You sound like you handled it really well. The only thing you didn't mention was whether you had a word with Heather's mum at the time (as you told Bob's mum you would, and would be very appropriate), or not until after the Facebook exchanges (which would not be ideal).

You may lose Heather's mum as a friend/volunteer over this, but honestly it does not sound like that would be a great loss.

IsItMeOr Tue 28-Jul-15 09:40:09

TheHouse My 6yo has ASD, and lashes out when he is distressed. I would certainly not be allowing him to interact with your DD like that.

Hurting another person, including spoiling their fun, is not acceptable behaviour, so I will take DS away if he is unable to cope.

It has sometimes been very tiring parenting DS, and it sounds like he is a lot more communicative than your friend's DS. However, I would honestly be wondering about continuing the friendship in your shoes, so before you get to that point, it would be kind to have a word with your friend about keeping your DCs safe.

I think it is already a lot to ask the other DCs to understand that her DS is not going to be told off for something that they would be. It is perfectly appropriate for her to talk quietly to her DS about what is happening and the desired behaviour, rather than more traditional disciplining.

FrustratingSituation76 Tue 28-Jul-15 09:41:08

I didn't have a word with heathers mum at the time no. I told bobs mum is tak to her later as here was only 30 minutes left and I was running after DS and trying to keep Bob with us as well so his mum could calm down sad

By the time I'd got home (later than most others as I had to stay till the end and talk to the venue owners etc) and was about to call heathers mum the Facebook messages had already started to be exchanged. (Bobs mum initiated these)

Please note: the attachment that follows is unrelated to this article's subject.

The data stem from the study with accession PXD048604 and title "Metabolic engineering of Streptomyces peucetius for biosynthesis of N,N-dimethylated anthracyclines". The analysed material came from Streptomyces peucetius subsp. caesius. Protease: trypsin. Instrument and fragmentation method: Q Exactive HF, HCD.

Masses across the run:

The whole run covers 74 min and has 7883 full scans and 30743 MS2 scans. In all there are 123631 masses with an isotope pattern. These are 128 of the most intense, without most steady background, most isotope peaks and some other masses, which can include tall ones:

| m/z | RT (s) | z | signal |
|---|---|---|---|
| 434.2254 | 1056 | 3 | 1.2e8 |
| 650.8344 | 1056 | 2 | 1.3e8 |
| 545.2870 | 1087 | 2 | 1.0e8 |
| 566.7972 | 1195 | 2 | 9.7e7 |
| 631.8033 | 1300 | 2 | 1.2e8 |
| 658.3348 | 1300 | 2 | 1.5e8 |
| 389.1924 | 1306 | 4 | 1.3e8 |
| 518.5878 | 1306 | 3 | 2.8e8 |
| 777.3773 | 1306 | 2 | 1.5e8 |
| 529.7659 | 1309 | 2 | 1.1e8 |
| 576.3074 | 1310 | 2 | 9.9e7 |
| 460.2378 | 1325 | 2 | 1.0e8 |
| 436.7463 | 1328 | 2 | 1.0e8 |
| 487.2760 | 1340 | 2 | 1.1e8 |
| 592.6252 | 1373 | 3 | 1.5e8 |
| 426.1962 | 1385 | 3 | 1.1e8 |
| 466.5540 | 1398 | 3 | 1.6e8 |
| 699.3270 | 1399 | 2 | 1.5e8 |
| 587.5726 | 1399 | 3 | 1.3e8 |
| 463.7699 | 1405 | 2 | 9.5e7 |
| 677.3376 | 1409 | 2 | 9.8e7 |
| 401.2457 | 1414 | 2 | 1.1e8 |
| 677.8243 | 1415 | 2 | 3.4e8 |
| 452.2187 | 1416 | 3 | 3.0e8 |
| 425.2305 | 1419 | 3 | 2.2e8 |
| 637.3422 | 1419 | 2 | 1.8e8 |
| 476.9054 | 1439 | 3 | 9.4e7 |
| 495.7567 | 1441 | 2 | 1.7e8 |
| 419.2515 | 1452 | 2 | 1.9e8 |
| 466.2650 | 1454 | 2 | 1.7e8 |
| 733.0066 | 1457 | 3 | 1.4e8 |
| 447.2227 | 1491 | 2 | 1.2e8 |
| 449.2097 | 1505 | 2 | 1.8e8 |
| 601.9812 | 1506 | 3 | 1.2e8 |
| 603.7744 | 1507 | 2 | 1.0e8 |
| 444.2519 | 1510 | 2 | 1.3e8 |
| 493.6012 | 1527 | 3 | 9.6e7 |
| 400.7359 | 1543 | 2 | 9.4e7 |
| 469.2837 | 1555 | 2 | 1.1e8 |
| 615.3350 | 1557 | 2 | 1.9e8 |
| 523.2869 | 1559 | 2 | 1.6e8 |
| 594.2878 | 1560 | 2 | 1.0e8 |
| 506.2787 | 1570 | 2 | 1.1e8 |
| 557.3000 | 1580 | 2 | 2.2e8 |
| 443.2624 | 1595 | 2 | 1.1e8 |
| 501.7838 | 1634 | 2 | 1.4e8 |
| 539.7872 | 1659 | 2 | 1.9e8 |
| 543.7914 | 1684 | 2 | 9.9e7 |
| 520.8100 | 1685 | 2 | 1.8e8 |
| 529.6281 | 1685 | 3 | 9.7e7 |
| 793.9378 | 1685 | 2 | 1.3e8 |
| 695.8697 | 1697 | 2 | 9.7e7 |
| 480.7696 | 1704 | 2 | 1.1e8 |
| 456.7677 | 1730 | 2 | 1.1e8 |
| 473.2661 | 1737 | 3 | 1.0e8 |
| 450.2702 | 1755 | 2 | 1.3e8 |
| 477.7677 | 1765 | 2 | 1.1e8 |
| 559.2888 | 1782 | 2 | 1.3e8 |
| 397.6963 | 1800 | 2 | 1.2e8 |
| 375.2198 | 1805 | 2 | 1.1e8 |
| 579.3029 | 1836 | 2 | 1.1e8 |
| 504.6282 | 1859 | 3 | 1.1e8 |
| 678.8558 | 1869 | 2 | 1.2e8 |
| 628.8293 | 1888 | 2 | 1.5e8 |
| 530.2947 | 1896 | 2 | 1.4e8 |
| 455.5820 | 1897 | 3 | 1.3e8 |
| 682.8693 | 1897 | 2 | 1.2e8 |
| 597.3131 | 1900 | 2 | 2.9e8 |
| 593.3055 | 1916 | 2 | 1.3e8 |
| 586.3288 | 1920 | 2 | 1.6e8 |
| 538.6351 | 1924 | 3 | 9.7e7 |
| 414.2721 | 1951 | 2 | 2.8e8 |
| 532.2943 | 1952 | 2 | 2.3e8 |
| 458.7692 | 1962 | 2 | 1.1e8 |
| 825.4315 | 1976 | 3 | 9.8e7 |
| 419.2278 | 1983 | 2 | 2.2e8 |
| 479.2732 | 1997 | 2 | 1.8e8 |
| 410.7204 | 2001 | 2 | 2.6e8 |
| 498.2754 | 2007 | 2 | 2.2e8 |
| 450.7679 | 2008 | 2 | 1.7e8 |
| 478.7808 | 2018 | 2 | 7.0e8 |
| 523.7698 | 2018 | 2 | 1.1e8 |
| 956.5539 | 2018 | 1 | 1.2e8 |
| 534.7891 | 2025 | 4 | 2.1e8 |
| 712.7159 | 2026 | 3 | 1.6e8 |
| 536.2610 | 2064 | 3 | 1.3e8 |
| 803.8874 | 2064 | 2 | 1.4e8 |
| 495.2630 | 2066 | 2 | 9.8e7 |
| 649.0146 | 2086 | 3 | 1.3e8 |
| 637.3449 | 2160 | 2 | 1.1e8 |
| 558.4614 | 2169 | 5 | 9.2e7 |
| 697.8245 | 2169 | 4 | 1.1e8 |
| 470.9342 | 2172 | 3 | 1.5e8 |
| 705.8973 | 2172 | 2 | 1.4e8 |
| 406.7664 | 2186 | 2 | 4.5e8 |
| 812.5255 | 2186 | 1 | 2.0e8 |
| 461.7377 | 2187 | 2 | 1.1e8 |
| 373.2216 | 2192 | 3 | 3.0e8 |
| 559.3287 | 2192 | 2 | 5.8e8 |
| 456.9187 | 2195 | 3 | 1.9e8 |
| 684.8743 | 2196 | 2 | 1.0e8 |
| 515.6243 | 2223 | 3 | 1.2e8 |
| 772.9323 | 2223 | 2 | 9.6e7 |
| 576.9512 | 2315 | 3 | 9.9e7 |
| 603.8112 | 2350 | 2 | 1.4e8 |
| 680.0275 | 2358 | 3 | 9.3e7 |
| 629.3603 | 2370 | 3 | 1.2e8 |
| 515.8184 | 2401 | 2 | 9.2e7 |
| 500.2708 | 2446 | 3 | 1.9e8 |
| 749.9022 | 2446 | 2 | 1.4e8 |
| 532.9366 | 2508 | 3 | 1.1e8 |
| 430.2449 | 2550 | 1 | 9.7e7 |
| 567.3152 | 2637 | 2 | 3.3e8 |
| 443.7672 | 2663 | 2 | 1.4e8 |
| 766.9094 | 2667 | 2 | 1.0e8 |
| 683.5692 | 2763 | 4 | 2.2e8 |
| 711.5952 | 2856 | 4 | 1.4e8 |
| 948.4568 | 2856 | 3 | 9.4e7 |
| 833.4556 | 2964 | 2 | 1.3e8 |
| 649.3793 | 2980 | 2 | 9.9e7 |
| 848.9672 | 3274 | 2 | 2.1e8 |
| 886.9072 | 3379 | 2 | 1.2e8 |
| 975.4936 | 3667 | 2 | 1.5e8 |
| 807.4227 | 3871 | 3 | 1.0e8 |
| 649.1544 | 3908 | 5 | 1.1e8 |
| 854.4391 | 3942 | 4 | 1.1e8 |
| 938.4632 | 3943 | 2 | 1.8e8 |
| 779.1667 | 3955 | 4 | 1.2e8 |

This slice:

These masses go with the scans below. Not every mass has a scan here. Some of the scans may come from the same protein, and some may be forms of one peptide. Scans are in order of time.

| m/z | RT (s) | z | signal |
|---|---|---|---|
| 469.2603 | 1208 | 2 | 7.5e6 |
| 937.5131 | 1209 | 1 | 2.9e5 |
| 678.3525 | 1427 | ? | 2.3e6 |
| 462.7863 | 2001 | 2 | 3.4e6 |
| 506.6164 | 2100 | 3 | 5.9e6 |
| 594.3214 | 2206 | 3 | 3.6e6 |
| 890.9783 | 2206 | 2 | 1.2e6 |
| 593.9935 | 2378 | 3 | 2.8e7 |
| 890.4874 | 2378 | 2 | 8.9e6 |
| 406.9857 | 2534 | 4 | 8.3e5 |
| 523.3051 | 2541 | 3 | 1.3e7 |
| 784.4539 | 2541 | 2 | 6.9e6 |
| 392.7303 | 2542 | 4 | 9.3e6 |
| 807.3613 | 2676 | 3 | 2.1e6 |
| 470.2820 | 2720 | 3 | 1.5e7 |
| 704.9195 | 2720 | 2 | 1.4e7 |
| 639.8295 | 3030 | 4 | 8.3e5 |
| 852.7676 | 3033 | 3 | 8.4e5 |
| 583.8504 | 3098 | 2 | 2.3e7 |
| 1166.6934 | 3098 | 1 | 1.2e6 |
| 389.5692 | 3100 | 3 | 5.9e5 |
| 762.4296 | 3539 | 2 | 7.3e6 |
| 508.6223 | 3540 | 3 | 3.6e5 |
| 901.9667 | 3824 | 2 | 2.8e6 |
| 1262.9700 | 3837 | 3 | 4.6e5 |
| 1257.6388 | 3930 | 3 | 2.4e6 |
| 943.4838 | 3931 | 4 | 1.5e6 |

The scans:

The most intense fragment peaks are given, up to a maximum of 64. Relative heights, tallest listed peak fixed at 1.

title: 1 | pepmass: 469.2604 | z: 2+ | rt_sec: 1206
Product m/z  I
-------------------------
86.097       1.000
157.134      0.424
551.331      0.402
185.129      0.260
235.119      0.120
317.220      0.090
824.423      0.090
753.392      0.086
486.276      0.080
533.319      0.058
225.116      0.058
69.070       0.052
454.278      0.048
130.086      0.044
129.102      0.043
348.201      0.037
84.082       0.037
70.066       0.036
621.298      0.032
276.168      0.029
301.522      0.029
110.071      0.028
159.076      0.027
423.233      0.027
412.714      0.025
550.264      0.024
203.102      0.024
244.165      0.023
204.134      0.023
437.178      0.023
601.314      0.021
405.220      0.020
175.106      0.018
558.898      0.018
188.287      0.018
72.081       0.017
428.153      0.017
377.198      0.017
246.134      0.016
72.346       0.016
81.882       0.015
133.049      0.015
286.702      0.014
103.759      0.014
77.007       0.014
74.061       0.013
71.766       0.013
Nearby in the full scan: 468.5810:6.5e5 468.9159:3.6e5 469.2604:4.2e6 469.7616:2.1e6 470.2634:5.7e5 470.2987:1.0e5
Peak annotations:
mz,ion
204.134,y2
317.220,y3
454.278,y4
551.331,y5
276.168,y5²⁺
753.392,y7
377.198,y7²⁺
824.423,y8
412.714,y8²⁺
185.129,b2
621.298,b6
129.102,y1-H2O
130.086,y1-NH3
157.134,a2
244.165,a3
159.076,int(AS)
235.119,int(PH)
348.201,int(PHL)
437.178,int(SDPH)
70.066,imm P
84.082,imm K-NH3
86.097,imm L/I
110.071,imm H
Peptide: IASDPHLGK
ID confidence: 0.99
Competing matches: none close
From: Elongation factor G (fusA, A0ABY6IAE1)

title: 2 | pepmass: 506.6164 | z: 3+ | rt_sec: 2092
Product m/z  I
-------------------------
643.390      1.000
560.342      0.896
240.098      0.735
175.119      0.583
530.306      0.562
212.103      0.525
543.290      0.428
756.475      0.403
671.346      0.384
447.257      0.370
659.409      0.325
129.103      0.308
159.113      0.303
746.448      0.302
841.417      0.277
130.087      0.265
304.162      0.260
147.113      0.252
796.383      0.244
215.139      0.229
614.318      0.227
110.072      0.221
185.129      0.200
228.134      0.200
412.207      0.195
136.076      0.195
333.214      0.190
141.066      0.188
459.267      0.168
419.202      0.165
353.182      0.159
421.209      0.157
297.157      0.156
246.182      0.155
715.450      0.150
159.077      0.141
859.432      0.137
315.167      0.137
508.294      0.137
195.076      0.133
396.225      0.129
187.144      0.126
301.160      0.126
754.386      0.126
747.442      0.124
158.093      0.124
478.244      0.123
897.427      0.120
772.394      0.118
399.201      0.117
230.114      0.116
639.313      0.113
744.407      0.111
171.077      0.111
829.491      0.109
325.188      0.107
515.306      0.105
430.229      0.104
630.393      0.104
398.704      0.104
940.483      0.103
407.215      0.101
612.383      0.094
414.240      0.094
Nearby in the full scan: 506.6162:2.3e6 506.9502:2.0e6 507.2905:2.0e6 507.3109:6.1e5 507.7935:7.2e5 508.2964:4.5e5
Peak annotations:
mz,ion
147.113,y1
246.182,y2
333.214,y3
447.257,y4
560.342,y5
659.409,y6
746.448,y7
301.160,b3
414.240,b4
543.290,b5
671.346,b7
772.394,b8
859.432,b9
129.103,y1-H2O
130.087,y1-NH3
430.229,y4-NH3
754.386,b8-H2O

Rubgyshapedlegs Tue 28-Jul-15 09:44:03

Hard though it may be, Heather's mum's language is terrible and she's framing that behabiour completely wrongly and needs feedback.

Well done you for running the group though, you sound amazing. x

IsItMeOr Tue 28-Jul-15 09:47:55

I'm torn between whether you have a role to get involved in sorting out between Bob's and Heather's parents, or not, to be honest.

Bob's mum was justifiably upset, and she has made that plain to Heather's mum. Heather's mum has attempted to justify/forget her own behaviour, and made it even worse.

If I have understood your position correctly, it is that Heather's mum's behaviour is unacceptable within this group. You are wondering about how to let her - and other parents - know this. You can do a group sign (which sounds good to me) and you can also let Heather's mum know that she is welcome at the next event if she is prepared to follow those rules (but I'm not sure I would be brave enough to do that!).

Good luck. Is talking to the SENCO an option? I wonder if these kinds of parent disputes have kicked off before.

FrustratingSituation76 Tue 28-Jul-15 09:52:35